As interest rates rise, the air continues to hiss out of the housing bubble.
Existing home sales tumbled to a two-year low in May. Sales fell to a seasonally adjusted 5.41 million units, according to the latest data from the National Association of Realtors. It was a 3.4% drop, bringing existing home sales to the lowest level since June 2020. May was the tenth consecutive month of year-over-year declines.
This article was originally published by Schiff Gold.
Year on year, sales of existing homes have tumbled by 8.6%.
According to the National Association of Realtors, “Further sales declines should be expected in the upcoming months given housing affordability challenges from the sharp rise in mortgage rates this year.”
With sales falling, housing inventory is starting to creep higher. The supply of existing homes jumped 12.6% in May.
According to the NAR, it would take 2.6 months to exhaust the current housing inventory. That’s up from 2.5 months a year ago. But inventory remains relatively tight. Analysts view a six-to-seven-month supply as a healthy balance between supply and demand.
Rapidly rising mortgage rates have put the squeeze on prospective homebuyers. The average 30-year fixed mortgage rate has spiked to 6.1%. It’s the first time we’ve seen mortgage rates over 6% since the crash of 2008. Until mid-April mortgage rates were in the 4% to 5% range. Just one month ago, rates were 5.49%.
We won’t begin to see the impact of the latest leg up in mortgage rates until we get the June housing numbers. As WolfStreet explains, “The closed sales in May are based on deals that were largely negotiated in April, with mortgage rates from April and before, when these buyers applied for mortgages and obtained mortgage rate locks that are good for a set period of time. The green box shows the mortgage rates that roughly applied to home purchases that closed in May, around 4% to 5%.”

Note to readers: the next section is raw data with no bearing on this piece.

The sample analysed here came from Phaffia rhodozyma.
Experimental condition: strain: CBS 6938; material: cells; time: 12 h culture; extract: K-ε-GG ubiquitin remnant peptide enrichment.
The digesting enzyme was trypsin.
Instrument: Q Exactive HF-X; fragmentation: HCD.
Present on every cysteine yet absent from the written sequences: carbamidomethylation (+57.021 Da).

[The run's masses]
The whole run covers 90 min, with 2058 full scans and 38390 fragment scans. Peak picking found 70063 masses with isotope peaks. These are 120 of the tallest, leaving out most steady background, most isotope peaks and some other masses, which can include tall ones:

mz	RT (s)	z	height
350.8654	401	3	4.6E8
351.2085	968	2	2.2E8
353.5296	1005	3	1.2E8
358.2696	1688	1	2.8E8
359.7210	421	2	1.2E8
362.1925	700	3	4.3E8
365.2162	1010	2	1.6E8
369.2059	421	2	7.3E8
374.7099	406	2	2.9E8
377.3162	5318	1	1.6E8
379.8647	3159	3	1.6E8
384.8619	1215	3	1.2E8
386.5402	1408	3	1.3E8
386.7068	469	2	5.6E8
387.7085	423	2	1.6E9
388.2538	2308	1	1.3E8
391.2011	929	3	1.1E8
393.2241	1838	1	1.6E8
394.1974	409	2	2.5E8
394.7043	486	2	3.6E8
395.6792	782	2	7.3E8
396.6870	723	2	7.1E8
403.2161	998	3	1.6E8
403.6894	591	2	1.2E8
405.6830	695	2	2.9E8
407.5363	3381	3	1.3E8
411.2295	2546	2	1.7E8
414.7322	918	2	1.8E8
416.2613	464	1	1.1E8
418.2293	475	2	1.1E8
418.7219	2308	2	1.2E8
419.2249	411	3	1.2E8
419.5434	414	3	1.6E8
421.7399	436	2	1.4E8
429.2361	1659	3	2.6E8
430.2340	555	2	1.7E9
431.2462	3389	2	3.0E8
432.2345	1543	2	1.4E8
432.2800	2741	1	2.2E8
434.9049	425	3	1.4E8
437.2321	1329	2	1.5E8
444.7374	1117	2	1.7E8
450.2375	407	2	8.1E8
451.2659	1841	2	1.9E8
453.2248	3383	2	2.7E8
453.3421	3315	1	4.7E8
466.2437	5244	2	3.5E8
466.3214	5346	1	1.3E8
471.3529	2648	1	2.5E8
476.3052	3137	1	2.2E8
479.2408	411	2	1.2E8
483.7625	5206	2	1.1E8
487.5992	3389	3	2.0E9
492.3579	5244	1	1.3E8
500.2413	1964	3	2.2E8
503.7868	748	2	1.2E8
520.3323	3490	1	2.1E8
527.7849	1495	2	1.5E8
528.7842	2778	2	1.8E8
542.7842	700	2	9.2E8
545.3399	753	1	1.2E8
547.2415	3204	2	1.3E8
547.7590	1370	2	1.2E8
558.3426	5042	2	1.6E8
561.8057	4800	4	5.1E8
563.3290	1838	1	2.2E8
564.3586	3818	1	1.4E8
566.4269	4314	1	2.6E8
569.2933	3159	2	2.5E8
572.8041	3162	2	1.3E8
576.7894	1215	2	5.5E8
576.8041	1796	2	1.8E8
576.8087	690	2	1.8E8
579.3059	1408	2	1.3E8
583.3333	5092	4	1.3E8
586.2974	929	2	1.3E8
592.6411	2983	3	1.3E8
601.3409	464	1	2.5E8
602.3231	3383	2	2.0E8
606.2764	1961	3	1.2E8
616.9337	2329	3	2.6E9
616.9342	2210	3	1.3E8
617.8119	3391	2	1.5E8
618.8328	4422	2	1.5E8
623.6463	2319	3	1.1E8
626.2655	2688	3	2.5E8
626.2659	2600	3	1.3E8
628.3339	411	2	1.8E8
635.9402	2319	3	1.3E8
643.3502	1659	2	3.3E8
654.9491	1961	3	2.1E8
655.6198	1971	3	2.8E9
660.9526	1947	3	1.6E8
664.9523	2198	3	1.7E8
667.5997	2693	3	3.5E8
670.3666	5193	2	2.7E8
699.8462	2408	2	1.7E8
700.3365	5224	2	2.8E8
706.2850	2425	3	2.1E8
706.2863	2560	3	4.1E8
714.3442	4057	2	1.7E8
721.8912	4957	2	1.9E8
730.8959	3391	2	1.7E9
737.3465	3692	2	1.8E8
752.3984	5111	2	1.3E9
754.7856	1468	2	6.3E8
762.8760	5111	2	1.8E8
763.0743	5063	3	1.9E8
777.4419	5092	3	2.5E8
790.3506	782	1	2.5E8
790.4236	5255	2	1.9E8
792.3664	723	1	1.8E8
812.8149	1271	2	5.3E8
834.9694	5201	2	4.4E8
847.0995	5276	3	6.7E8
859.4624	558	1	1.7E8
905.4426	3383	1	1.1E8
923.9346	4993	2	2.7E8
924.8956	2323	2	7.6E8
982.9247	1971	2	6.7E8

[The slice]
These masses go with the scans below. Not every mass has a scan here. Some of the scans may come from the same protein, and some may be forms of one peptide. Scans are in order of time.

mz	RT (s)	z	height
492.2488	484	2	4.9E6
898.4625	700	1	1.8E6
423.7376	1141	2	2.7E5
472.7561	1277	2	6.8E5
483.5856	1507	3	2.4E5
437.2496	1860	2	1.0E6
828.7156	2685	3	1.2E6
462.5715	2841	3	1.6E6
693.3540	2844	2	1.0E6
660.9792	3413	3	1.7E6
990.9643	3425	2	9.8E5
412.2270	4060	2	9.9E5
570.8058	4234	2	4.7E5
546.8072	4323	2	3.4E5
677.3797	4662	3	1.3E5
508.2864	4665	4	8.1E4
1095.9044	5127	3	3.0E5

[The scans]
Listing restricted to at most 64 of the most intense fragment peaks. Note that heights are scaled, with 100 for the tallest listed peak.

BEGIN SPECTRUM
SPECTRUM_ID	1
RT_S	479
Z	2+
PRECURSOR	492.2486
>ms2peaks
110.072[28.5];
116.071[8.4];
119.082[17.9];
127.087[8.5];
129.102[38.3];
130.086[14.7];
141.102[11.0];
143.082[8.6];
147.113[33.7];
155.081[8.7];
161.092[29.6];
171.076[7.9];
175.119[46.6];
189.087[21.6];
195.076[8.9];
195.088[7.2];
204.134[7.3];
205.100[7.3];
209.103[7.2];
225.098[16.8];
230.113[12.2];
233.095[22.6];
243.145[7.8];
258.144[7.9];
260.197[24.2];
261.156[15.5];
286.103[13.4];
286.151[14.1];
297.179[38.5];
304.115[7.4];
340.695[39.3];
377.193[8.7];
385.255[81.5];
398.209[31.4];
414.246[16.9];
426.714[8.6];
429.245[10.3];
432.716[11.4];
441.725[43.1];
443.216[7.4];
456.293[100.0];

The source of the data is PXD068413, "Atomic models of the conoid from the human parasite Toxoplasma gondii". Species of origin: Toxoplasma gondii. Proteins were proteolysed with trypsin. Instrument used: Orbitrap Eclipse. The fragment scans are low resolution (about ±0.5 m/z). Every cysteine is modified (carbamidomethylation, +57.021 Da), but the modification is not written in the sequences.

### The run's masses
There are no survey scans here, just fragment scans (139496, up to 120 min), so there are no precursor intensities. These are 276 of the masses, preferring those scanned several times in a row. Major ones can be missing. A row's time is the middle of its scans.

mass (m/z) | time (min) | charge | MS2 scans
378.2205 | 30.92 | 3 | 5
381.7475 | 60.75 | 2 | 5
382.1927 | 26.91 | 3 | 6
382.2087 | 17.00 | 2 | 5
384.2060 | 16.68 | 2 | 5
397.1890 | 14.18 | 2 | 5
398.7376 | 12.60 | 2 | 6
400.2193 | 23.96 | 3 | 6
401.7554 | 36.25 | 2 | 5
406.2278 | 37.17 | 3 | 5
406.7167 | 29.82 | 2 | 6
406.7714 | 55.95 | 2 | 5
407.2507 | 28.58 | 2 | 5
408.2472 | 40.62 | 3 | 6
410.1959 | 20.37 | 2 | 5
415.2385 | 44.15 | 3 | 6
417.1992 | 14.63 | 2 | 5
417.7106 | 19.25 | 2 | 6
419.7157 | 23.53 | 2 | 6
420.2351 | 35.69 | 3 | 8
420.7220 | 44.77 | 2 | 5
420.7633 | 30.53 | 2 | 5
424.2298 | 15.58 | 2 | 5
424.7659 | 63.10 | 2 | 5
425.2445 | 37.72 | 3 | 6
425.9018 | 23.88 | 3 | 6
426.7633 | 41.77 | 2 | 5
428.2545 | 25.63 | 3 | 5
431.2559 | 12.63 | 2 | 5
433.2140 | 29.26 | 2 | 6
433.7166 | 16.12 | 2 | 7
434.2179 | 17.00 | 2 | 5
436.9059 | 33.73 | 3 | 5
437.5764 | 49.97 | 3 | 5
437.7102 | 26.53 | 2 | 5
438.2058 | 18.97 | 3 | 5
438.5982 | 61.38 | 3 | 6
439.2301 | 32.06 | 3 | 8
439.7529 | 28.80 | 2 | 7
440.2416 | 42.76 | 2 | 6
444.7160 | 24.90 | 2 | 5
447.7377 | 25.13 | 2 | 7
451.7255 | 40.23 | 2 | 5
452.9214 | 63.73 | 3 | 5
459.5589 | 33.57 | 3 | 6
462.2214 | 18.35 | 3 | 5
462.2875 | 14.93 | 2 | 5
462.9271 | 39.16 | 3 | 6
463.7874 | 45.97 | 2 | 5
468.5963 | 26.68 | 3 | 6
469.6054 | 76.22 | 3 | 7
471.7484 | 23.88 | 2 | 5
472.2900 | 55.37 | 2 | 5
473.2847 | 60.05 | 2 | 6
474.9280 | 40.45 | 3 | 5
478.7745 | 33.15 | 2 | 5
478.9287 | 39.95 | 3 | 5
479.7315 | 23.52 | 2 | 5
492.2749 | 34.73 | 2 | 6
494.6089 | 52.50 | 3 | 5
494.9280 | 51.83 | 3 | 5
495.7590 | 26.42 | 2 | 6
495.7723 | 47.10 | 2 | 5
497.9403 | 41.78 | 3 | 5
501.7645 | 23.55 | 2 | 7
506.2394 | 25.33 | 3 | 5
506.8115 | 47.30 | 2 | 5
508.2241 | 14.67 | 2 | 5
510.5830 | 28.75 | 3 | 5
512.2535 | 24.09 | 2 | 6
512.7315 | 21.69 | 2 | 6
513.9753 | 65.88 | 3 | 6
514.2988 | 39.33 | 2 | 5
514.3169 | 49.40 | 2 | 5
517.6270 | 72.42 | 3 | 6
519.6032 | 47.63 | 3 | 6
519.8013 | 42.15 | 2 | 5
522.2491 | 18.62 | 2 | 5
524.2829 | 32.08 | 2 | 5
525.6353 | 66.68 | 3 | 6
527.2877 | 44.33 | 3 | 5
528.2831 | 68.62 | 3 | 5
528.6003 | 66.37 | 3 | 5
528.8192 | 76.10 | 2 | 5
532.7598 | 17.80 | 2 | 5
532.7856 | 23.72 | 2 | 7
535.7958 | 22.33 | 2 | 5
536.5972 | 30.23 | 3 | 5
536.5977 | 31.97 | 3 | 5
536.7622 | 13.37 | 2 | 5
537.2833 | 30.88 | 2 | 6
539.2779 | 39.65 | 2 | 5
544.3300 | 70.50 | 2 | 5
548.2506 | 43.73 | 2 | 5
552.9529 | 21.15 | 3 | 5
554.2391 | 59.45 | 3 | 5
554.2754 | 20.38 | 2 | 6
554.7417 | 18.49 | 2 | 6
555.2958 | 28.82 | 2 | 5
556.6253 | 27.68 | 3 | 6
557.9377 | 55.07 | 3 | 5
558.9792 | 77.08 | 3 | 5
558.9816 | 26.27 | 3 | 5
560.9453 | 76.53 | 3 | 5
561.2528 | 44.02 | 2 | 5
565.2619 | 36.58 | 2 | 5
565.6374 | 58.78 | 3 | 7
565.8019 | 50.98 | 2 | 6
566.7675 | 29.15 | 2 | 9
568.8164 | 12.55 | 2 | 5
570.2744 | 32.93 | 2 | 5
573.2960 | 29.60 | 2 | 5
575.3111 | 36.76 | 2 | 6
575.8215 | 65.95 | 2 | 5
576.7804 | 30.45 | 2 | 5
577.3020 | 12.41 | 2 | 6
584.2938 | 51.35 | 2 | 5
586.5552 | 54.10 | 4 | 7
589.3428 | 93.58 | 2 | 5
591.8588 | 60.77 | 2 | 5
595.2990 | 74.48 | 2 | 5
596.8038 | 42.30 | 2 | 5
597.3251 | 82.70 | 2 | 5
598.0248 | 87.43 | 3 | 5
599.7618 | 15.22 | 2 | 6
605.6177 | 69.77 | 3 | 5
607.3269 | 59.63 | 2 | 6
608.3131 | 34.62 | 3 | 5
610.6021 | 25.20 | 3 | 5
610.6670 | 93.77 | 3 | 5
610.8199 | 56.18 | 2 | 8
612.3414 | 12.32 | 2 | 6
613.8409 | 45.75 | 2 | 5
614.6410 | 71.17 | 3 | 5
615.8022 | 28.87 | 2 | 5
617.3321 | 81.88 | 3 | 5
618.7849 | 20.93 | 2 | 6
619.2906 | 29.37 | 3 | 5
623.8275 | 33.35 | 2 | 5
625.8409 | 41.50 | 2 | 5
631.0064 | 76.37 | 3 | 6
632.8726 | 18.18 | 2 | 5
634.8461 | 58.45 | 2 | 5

While sales have dropped and inventory is rising, housing prices still haven’t dropped significantly. The median existing-home sales price exceeded $400,000 for the first time in May. That represents a 14.8% increase from a year ago.
This number is skewed upward because lower-income homebuyers have been priced out of the market by spiking mortgage rates. The houses that are selling tend to be in higher price ranges. As the California Association of Realtors noted, price increases “can largely be attributed to the mix of sales, with the high-end market continuing to outperform the more affordable market segments.”
Prices will likely drop as sales continue to plunge, but a crash in housing prices is unlikely given that inventory remains relatively tight. A more likely scenario is a stagnating housing market with few sales and few houses on the market.
While we may not see the kind of crash we saw in 2008, a housing market bust will reverberate through the economy as rising housing prices squeeze Americans already struggling to make ends meet.
With the Federal Reserve pushing its base rate up 75 basis points, you can expect mortgage rates to continue their rapid upward climb. As Reuters noted, the housing market is “the sector most sensitive to interest rates,” and it is losing speed. But they spun this as good news.
“Its slowdown could help to bring housing supply and demand back into alignment and slow price growth.”
This leaves one question unanswered: why is supply and demand “out of alignment” to begin with?
In a nutshell, it is just one of the many economic distortions caused by the government and the Federal Reserve’s response to the pandemic.
The Fed blew up this housing bubble when it artificially suppressed interest rates and bought billions of dollars in mortgage-backed securities. Now the central bank has pricked the bubble by pushing rates up.
What the Fed giveth, the Fed taketh away.
Mortgage rates began to fall in late 2018 as the economy tanked and the Federal Reserve ended its post-2008 rate hike cycle. Rates continued to fall as the Fed pivoted back to quantitative easing and then dropped through the floor with the rate cuts and QE infinity in response to the coronavirus. The big spike in mortgage rates we’re seeing today started as the Fed began talking up monetary tightening to tackle raging inflation.
We expect the housing bubble to continue to deflate as we move through 2022. Just how fast the air comes out and the impact on the broader economy remains to be seen.